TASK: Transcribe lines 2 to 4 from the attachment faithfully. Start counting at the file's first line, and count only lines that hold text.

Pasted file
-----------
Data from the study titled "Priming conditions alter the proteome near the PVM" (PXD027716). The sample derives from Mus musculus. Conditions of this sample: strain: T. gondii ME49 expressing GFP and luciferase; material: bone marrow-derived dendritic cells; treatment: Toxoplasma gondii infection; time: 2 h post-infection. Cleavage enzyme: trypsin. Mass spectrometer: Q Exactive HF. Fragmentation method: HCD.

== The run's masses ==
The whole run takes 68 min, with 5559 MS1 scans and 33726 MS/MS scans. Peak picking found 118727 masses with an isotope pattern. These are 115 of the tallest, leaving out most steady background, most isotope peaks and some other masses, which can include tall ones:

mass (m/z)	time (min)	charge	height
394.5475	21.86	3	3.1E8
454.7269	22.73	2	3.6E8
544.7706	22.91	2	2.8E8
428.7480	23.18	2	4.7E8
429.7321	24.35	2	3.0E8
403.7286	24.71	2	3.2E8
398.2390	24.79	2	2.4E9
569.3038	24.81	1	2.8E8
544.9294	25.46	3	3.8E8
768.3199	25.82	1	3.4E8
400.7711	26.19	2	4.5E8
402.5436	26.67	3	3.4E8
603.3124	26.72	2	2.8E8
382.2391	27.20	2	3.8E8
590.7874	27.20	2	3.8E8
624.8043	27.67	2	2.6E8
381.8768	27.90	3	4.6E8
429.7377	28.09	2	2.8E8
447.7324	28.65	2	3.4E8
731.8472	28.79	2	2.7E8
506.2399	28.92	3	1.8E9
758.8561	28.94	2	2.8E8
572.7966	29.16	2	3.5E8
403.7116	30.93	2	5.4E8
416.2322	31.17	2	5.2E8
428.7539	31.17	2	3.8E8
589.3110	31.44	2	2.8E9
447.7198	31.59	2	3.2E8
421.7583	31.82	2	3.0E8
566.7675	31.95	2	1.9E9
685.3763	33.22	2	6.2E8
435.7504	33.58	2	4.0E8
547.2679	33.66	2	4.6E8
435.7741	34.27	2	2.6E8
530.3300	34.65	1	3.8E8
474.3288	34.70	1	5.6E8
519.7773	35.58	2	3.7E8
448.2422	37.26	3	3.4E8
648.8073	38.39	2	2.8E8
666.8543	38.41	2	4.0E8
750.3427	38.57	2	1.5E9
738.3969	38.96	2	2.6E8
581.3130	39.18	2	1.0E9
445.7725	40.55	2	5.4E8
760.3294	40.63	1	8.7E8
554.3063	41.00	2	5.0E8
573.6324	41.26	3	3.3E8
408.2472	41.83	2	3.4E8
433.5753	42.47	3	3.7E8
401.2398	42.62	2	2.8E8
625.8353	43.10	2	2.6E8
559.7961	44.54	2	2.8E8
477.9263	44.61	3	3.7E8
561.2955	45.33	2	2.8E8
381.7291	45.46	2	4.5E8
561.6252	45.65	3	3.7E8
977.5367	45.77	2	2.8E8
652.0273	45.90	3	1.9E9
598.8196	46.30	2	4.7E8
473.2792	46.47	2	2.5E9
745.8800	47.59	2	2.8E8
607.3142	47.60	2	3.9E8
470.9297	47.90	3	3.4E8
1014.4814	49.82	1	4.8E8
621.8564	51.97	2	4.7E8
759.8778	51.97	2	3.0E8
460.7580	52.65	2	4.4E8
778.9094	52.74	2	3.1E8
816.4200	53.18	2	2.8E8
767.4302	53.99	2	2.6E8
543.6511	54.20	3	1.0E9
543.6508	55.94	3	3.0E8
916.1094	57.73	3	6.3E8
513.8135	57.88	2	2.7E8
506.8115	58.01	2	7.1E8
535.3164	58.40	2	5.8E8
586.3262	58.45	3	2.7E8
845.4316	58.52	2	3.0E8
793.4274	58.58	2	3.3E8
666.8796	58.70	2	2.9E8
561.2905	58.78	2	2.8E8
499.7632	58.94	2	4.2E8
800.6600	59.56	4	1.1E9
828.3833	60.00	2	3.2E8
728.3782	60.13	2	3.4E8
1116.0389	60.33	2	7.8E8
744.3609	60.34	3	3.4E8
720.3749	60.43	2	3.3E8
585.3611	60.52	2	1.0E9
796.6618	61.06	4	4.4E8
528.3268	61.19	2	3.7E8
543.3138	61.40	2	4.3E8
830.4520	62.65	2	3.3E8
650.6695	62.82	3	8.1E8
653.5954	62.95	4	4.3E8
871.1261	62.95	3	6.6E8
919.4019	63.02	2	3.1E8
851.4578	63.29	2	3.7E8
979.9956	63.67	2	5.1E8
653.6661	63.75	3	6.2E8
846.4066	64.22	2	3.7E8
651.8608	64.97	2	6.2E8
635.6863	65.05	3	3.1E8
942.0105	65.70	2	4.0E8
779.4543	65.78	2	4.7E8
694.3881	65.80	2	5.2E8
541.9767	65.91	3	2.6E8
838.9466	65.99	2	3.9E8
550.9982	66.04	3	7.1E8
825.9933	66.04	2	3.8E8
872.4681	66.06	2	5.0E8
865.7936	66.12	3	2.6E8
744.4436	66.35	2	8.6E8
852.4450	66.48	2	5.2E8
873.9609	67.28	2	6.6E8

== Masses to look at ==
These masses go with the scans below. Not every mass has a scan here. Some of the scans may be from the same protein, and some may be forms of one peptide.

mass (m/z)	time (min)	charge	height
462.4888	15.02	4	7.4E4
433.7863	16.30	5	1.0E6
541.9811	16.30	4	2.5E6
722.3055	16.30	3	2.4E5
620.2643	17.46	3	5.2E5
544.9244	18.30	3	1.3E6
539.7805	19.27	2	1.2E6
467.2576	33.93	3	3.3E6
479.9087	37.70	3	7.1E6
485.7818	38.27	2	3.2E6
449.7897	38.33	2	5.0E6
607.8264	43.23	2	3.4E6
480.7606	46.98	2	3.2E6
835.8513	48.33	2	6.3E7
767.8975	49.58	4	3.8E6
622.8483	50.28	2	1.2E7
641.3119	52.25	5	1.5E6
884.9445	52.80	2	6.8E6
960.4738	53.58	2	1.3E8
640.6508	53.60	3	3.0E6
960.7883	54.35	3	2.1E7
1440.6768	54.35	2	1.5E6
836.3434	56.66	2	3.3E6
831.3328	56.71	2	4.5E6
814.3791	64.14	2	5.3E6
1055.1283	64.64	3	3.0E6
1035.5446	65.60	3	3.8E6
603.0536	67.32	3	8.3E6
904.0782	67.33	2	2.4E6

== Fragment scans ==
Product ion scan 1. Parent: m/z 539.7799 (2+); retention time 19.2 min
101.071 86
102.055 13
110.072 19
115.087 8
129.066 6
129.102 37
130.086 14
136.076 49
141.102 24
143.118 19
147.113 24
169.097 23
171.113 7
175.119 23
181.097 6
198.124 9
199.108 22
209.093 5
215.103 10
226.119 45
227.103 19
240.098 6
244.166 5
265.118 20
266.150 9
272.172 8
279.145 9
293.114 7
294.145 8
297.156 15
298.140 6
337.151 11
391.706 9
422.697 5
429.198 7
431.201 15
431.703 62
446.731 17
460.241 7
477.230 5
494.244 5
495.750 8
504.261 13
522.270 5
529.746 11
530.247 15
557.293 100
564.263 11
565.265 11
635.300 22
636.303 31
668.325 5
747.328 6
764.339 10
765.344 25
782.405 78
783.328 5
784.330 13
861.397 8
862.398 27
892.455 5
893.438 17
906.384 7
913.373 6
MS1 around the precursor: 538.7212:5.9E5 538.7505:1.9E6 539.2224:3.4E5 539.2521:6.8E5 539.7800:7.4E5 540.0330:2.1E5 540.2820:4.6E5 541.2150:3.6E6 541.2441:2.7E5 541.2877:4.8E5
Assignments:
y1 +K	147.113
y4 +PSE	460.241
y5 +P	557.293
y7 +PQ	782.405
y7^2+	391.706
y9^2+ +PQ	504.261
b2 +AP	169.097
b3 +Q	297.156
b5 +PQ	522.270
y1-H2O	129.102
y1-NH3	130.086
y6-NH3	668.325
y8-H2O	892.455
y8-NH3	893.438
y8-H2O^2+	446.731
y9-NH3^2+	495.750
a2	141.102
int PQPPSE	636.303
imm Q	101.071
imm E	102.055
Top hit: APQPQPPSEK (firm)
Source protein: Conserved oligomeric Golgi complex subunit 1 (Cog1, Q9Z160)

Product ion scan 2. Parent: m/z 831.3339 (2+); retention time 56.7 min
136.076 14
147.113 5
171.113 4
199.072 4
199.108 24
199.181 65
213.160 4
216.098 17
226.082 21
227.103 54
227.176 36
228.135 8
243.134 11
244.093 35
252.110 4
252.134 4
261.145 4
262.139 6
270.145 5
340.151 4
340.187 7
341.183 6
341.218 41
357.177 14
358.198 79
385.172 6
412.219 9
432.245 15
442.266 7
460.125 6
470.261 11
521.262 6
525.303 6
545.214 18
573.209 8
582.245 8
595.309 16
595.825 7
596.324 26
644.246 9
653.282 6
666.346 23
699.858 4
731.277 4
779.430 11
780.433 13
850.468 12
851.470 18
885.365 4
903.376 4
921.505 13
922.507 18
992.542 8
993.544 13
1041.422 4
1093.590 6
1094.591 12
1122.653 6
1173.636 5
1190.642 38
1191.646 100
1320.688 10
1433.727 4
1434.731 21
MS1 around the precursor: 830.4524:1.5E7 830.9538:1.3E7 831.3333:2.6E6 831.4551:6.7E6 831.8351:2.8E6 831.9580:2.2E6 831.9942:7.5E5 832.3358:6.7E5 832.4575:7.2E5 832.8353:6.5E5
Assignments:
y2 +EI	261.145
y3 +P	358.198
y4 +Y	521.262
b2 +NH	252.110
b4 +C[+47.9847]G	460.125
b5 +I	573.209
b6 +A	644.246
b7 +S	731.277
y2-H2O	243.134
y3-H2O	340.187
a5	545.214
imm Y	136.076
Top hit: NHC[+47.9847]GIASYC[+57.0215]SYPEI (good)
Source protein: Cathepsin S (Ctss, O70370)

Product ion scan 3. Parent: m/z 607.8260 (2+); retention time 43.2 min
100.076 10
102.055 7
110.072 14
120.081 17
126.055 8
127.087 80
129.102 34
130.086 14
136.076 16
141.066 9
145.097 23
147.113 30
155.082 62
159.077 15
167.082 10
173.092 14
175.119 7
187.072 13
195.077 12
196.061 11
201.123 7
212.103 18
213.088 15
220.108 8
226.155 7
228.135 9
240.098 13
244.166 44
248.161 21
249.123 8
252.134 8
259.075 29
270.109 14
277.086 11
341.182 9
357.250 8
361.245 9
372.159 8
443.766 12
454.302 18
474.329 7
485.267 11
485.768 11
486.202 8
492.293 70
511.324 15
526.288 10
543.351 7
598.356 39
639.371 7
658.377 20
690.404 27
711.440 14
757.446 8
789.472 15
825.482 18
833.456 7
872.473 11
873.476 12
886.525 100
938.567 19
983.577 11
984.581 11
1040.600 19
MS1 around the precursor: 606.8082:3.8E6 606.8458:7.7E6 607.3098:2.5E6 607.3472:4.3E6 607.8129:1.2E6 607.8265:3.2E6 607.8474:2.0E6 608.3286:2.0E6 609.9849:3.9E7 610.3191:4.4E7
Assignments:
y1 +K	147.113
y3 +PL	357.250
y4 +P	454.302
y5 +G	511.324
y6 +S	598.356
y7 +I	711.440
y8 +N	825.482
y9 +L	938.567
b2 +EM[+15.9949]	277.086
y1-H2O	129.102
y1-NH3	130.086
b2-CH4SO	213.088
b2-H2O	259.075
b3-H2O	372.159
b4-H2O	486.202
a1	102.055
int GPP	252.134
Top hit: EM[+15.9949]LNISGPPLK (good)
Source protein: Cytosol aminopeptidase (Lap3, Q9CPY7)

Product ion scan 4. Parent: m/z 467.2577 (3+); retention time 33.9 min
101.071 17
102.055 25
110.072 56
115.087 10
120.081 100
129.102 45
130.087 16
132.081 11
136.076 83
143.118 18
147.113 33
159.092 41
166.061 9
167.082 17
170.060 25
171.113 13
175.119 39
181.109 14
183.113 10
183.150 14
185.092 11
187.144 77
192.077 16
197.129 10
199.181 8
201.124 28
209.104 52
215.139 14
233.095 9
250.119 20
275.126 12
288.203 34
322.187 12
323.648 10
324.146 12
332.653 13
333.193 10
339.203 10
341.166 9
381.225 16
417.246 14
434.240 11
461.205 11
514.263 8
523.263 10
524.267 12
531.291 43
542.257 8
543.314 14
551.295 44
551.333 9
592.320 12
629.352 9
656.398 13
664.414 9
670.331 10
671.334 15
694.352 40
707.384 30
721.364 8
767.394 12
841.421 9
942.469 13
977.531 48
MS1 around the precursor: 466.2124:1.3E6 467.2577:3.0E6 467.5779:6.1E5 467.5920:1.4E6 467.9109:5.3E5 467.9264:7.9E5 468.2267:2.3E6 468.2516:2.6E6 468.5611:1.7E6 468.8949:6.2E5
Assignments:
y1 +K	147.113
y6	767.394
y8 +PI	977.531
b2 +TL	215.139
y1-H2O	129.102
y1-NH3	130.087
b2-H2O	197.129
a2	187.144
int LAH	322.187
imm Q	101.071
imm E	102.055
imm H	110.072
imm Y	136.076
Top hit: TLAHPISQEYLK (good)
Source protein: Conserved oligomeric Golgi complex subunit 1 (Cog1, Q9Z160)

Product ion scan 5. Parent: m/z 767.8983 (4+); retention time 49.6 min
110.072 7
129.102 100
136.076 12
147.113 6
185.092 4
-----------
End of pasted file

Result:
== The run's masses ==
The whole run takes 68 min, with 5559 MS1 scans and 33726 MS/MS scans. Peak picking found 118727 masses with an isotope pattern. These are 115 of the tallest, leaving out most steady background, most isotope peaks and some other masses, which can include tall ones:

mass (m/z)	time (min)	charge	height